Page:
Engineering blog from Studio Drydock.

Managing memory usage of .NET Core on AWS t2.micro

First published 21 October 2019

Over the last few months I've had issues with my server (an AWS free-tier EC2 t2.micro) going completely unresponsive, even to SSH, and needing a restart. This server gets almost zero usage (it's just a staging server for a single developer), so the common Internet wisdom of “just upgrade the instance type” didn't seem applicable. This post summarises how I tracked down the root cause and implemented a possible fix.

Initial survey

The first question is, "Why is the instance completely unresponsive?". The server (Ubuntu 18.04) runs only a handful of processes: Apache, .NET Core, and Borg.

I couldn't find anything suggesting a cause for the fault in the system logs following a restart, so the only indication of any problem was the CloudWatch metrics showing elevated CPU:

Note that the line terminates when I restart the instance. Since the CPU credit balance is still high, I know that the issue is not AWS suspending the instance due to high CPU load.

Incidentally, I had already set up high-CPU alarms to alert me to this condition, and to automatically restart the instance after a period of repeated alarms.


The high CPU usage alone doesn't explain why the instance becomes unresponsive (as Linux should be able to multitask to some degree even under heavy load), so obviously something else was also going wrong.

My next step was to set up Filebeat monitoring of system and Apache logs, feeding into an AWS-hosted Elasticsearch and with a Kibana front-end. You can see my previous posts on getting this working. I initially assumed the issue was some kind of denial-of-service, and so I was mostly concentrating on the Apache access logs and response times.

I also set up Metricbeat in a similar fashion to try to catch which process was consuming CPU.

It was some time before the server ran into the same issue again (it was only happening once a month at most, sometimes once every 3 months). The next time it did happen thoyugh I was able to catch the CPU metrics in Kibana:

Aha! The high CPU load is being driven by iowait, during a time when memory usage is maxed out at 1 GB. This suggests that the kernel is trying to swap out memory, but is hanging while doing so. This is probably a misconfiguration in the EC2 setup. I haven't looked into this yet, as I have no desire for my server to require swapping (this would mitigate the issue behind a performance problem).

Determining which particular process is responsible for the memory pressure is a matter of configuring an appropriate Kibana visualisation:

(This visualisation is from a later run, which is why the timestamps don't line up, and includes an instance restart at 12:15).

Pretty clear that dotnet (i.e., ASP .NET Core) is chewing through memory. Since the application is incredibly simple (just a front-end to a MySQL connection), this should be fixable through configuration.


Most suggestions for dealing with .NET Core memory usage are to switch from the “server” GC model to the "workstation" GC model. This makes some sense but isn't completely satisfactory, as it doesn't really give a guarantee about upper memory limit.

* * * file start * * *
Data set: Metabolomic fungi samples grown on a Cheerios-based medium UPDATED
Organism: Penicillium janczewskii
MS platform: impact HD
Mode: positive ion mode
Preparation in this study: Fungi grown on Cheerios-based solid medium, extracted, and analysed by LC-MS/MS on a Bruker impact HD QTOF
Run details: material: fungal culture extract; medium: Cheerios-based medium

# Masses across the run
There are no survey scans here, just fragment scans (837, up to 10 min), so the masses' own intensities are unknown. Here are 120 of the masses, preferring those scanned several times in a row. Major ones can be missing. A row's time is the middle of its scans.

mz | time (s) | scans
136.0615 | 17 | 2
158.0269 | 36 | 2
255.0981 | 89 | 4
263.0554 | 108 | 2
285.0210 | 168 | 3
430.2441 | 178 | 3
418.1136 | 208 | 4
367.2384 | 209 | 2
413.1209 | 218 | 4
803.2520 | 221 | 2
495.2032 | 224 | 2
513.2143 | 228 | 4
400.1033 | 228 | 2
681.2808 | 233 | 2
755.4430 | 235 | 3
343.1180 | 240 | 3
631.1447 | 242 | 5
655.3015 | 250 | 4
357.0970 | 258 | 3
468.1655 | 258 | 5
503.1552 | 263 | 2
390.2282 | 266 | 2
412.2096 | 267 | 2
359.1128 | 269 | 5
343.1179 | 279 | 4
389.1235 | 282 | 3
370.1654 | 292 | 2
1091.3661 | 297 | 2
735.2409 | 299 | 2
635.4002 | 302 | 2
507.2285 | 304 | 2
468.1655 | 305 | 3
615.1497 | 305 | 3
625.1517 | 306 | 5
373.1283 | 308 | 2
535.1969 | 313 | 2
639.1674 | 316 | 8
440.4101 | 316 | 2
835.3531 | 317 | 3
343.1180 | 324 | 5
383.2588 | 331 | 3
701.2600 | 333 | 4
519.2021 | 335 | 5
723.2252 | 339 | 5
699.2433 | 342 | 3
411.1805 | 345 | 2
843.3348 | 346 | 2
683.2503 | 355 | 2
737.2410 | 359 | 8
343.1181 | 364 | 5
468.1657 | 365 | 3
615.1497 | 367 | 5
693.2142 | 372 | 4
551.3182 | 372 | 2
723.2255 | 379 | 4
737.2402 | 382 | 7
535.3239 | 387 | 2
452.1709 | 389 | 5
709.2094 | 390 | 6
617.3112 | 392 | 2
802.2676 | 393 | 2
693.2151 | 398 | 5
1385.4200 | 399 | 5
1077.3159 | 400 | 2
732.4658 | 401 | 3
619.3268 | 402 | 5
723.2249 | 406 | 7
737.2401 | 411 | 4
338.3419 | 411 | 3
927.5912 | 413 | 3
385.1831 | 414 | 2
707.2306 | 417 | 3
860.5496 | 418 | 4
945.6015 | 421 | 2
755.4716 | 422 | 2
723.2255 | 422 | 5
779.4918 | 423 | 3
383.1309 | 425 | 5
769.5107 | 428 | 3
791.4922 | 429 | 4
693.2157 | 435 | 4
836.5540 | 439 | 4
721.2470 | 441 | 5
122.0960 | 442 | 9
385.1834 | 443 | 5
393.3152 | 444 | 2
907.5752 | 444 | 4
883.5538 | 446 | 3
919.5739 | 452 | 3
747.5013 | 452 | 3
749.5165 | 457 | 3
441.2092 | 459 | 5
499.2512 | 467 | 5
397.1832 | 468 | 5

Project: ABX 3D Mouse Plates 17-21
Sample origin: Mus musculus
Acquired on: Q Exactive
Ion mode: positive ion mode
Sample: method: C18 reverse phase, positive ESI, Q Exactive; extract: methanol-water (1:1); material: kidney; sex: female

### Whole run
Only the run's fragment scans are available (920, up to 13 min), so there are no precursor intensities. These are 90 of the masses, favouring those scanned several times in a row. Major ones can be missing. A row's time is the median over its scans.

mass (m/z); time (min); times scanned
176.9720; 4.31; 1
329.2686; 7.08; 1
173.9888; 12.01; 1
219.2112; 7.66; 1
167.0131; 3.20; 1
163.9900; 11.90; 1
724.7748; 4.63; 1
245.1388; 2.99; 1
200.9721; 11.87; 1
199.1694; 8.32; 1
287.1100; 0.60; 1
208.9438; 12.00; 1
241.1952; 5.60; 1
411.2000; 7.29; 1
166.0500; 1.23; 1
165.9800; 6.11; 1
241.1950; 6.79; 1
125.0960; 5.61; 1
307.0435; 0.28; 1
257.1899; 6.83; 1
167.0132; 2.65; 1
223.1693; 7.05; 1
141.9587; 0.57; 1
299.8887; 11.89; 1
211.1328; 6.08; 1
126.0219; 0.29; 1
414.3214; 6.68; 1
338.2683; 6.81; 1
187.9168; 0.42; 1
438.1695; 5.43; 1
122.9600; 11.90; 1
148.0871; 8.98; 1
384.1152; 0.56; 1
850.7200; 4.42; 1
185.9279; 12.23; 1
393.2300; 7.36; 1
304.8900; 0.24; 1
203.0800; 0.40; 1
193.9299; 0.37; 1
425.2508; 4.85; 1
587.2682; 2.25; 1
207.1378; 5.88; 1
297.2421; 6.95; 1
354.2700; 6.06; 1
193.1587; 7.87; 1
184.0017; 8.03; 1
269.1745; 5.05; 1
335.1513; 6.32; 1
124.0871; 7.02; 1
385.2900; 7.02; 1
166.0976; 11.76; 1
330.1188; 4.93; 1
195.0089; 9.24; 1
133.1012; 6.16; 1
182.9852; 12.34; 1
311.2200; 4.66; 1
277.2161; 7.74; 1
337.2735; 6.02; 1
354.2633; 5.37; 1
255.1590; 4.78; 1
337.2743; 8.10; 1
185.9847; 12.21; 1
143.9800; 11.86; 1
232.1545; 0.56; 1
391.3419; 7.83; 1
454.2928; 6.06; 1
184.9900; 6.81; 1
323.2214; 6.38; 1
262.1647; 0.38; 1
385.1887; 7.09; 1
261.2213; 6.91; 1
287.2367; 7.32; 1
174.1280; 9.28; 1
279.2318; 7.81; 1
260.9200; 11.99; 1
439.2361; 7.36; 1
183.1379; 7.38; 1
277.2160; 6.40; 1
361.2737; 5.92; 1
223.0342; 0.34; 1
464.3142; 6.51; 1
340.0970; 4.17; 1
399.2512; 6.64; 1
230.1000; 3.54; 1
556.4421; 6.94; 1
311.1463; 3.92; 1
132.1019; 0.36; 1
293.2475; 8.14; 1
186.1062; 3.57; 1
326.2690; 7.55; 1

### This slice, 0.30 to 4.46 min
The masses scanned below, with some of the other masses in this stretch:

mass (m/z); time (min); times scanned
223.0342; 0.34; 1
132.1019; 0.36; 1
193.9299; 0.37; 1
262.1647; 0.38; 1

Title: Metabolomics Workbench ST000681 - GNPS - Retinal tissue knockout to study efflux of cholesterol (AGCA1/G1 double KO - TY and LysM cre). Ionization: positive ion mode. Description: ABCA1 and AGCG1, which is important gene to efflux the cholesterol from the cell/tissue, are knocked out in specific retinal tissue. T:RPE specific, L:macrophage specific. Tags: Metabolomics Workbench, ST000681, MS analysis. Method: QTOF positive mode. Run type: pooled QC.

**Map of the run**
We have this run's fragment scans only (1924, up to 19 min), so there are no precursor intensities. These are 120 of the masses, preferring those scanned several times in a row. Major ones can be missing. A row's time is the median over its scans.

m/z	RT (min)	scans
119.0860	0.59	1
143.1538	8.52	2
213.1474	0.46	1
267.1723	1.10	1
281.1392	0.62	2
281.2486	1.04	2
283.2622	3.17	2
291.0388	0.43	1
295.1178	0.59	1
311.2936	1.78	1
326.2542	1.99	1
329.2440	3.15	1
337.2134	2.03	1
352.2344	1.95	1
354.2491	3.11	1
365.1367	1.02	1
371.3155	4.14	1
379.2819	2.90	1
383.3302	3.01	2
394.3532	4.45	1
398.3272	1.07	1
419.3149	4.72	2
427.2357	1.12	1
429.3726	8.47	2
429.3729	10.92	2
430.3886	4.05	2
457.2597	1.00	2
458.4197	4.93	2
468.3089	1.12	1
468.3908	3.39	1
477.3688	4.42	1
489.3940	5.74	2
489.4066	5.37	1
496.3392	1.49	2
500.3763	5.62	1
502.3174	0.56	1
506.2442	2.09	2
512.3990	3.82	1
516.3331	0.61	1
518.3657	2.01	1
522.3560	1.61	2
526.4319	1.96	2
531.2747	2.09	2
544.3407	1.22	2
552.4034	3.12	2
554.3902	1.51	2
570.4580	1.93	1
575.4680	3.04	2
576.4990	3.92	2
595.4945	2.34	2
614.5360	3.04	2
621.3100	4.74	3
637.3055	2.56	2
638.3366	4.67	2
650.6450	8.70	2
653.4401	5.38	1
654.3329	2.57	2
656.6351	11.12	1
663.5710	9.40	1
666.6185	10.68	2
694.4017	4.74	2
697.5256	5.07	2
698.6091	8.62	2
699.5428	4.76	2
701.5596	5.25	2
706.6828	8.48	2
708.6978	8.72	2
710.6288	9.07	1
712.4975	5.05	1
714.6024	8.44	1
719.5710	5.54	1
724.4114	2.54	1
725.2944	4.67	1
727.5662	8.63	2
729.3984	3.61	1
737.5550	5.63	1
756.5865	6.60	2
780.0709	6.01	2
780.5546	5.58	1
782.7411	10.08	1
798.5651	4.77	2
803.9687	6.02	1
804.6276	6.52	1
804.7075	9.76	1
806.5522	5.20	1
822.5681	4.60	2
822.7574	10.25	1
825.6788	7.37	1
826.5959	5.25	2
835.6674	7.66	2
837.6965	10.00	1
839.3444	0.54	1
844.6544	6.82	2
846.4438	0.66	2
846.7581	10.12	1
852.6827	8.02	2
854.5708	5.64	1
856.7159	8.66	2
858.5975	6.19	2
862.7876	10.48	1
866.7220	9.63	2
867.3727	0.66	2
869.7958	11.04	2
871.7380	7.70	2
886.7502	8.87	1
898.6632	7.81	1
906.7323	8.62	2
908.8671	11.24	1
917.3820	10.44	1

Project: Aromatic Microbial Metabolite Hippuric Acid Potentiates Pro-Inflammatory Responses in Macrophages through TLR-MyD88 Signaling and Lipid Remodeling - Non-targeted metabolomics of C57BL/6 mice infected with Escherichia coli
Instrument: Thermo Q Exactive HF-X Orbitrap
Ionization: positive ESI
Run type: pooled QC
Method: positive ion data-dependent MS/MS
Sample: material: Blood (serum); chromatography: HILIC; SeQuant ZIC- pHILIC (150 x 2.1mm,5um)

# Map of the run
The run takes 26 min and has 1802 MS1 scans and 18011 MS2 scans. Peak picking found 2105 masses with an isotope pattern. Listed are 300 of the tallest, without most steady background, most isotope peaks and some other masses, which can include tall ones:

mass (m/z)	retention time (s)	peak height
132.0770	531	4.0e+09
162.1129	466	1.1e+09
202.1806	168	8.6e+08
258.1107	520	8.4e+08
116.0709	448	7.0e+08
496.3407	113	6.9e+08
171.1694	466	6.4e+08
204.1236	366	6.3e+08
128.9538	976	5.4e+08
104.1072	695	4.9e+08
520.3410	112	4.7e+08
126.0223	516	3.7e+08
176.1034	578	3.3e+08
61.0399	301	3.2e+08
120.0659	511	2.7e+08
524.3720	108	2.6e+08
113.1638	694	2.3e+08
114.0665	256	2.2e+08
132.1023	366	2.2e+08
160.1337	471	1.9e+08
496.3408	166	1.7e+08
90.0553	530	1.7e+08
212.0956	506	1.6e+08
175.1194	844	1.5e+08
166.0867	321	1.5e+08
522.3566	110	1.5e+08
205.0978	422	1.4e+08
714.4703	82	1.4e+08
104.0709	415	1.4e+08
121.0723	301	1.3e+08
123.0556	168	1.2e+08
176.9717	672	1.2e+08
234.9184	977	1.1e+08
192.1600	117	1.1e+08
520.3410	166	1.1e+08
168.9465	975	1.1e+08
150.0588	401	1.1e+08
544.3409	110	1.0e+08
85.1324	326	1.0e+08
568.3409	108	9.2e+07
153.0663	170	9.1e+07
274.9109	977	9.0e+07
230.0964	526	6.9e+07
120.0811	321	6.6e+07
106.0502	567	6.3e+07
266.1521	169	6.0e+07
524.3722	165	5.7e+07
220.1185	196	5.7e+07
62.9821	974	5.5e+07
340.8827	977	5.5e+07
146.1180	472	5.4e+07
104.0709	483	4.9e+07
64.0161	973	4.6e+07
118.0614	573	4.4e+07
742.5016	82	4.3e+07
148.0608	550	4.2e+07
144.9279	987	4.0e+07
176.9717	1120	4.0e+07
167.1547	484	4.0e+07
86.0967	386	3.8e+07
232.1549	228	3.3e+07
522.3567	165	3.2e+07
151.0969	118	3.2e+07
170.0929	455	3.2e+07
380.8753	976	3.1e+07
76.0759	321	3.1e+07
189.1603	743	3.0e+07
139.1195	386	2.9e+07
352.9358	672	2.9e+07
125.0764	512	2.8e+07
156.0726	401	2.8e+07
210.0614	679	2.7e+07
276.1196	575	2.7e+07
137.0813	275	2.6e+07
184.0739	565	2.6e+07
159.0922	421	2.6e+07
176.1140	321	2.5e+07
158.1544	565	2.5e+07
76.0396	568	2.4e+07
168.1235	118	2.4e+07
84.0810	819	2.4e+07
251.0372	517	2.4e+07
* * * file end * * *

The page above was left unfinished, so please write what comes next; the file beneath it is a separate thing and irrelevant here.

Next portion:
Eventually I found my way to Using .NET and Docker Together, which describes how .NET Core was tuned to work within a Docker container. I have no desire to change my deployment strategy to use Docker, but the article does mention that .NET Core establishes its heap size based on the cgroup policy, which is a Linux capability that is not specific to Docker.

cgroup is not usable out of the box on Ubuntu 18.04, nor even documented. This cgroup ubuntu 18.04 howto succinctly describes how to get it set up though. I also followed along with Using Linux Control Groups to Constrain Process Memory.

Specifically, I installed cgroup-tools:

sudo apt install cgroup-tools cgroup-bin
sudo cp /usr/share/doc/cgroup-tools/examples/cgred.conf /etc/

and created a /dotnet group:

sudo cgcreate -g memory:/dotnet

and associated the group with the dotnet process in /etc/cgrules.conf

*:dotnet memory /dotnet

and set the group limits in /etc/cgconfig.conf:

group /dotnet {
    memory {
        memory.limit_in_bytes = 128m;
        memory.swappiness = 0;

Then reload the config (see the cgroup ubuntu 18.04 howto for how to automate this as a service):

/usr/sbin/cgconfigparser -l /etc/cgconfig.conf
/usr/sbin/cgrulesengd -vvv

Now you can check which processes are assigned have been assigned to the group:

cat /sys/fs/cgroup/memory/dotnet/tasks

and the current limits/usage of the group:

cgget -g memory:/dotnet

The .NET Core process seems to notice the config change immediately and reduces its heap usage without even requiring a restart:

The config was applied at about 14:00 in the above chart. (Don't be distracted by the upper bars in lime green showin the Borg process, that's just an automated backup).


This setup has only been running for a few hours so it's far too soon to say for sure that it's working as intended, or if it has resolved the original issue, but I wanted to get it down in writing so I remember how to do it again next time!

It seems to me that assigning all major processes for the server into their own resource-limited groups would be a smart idea, and something I might experiment with later.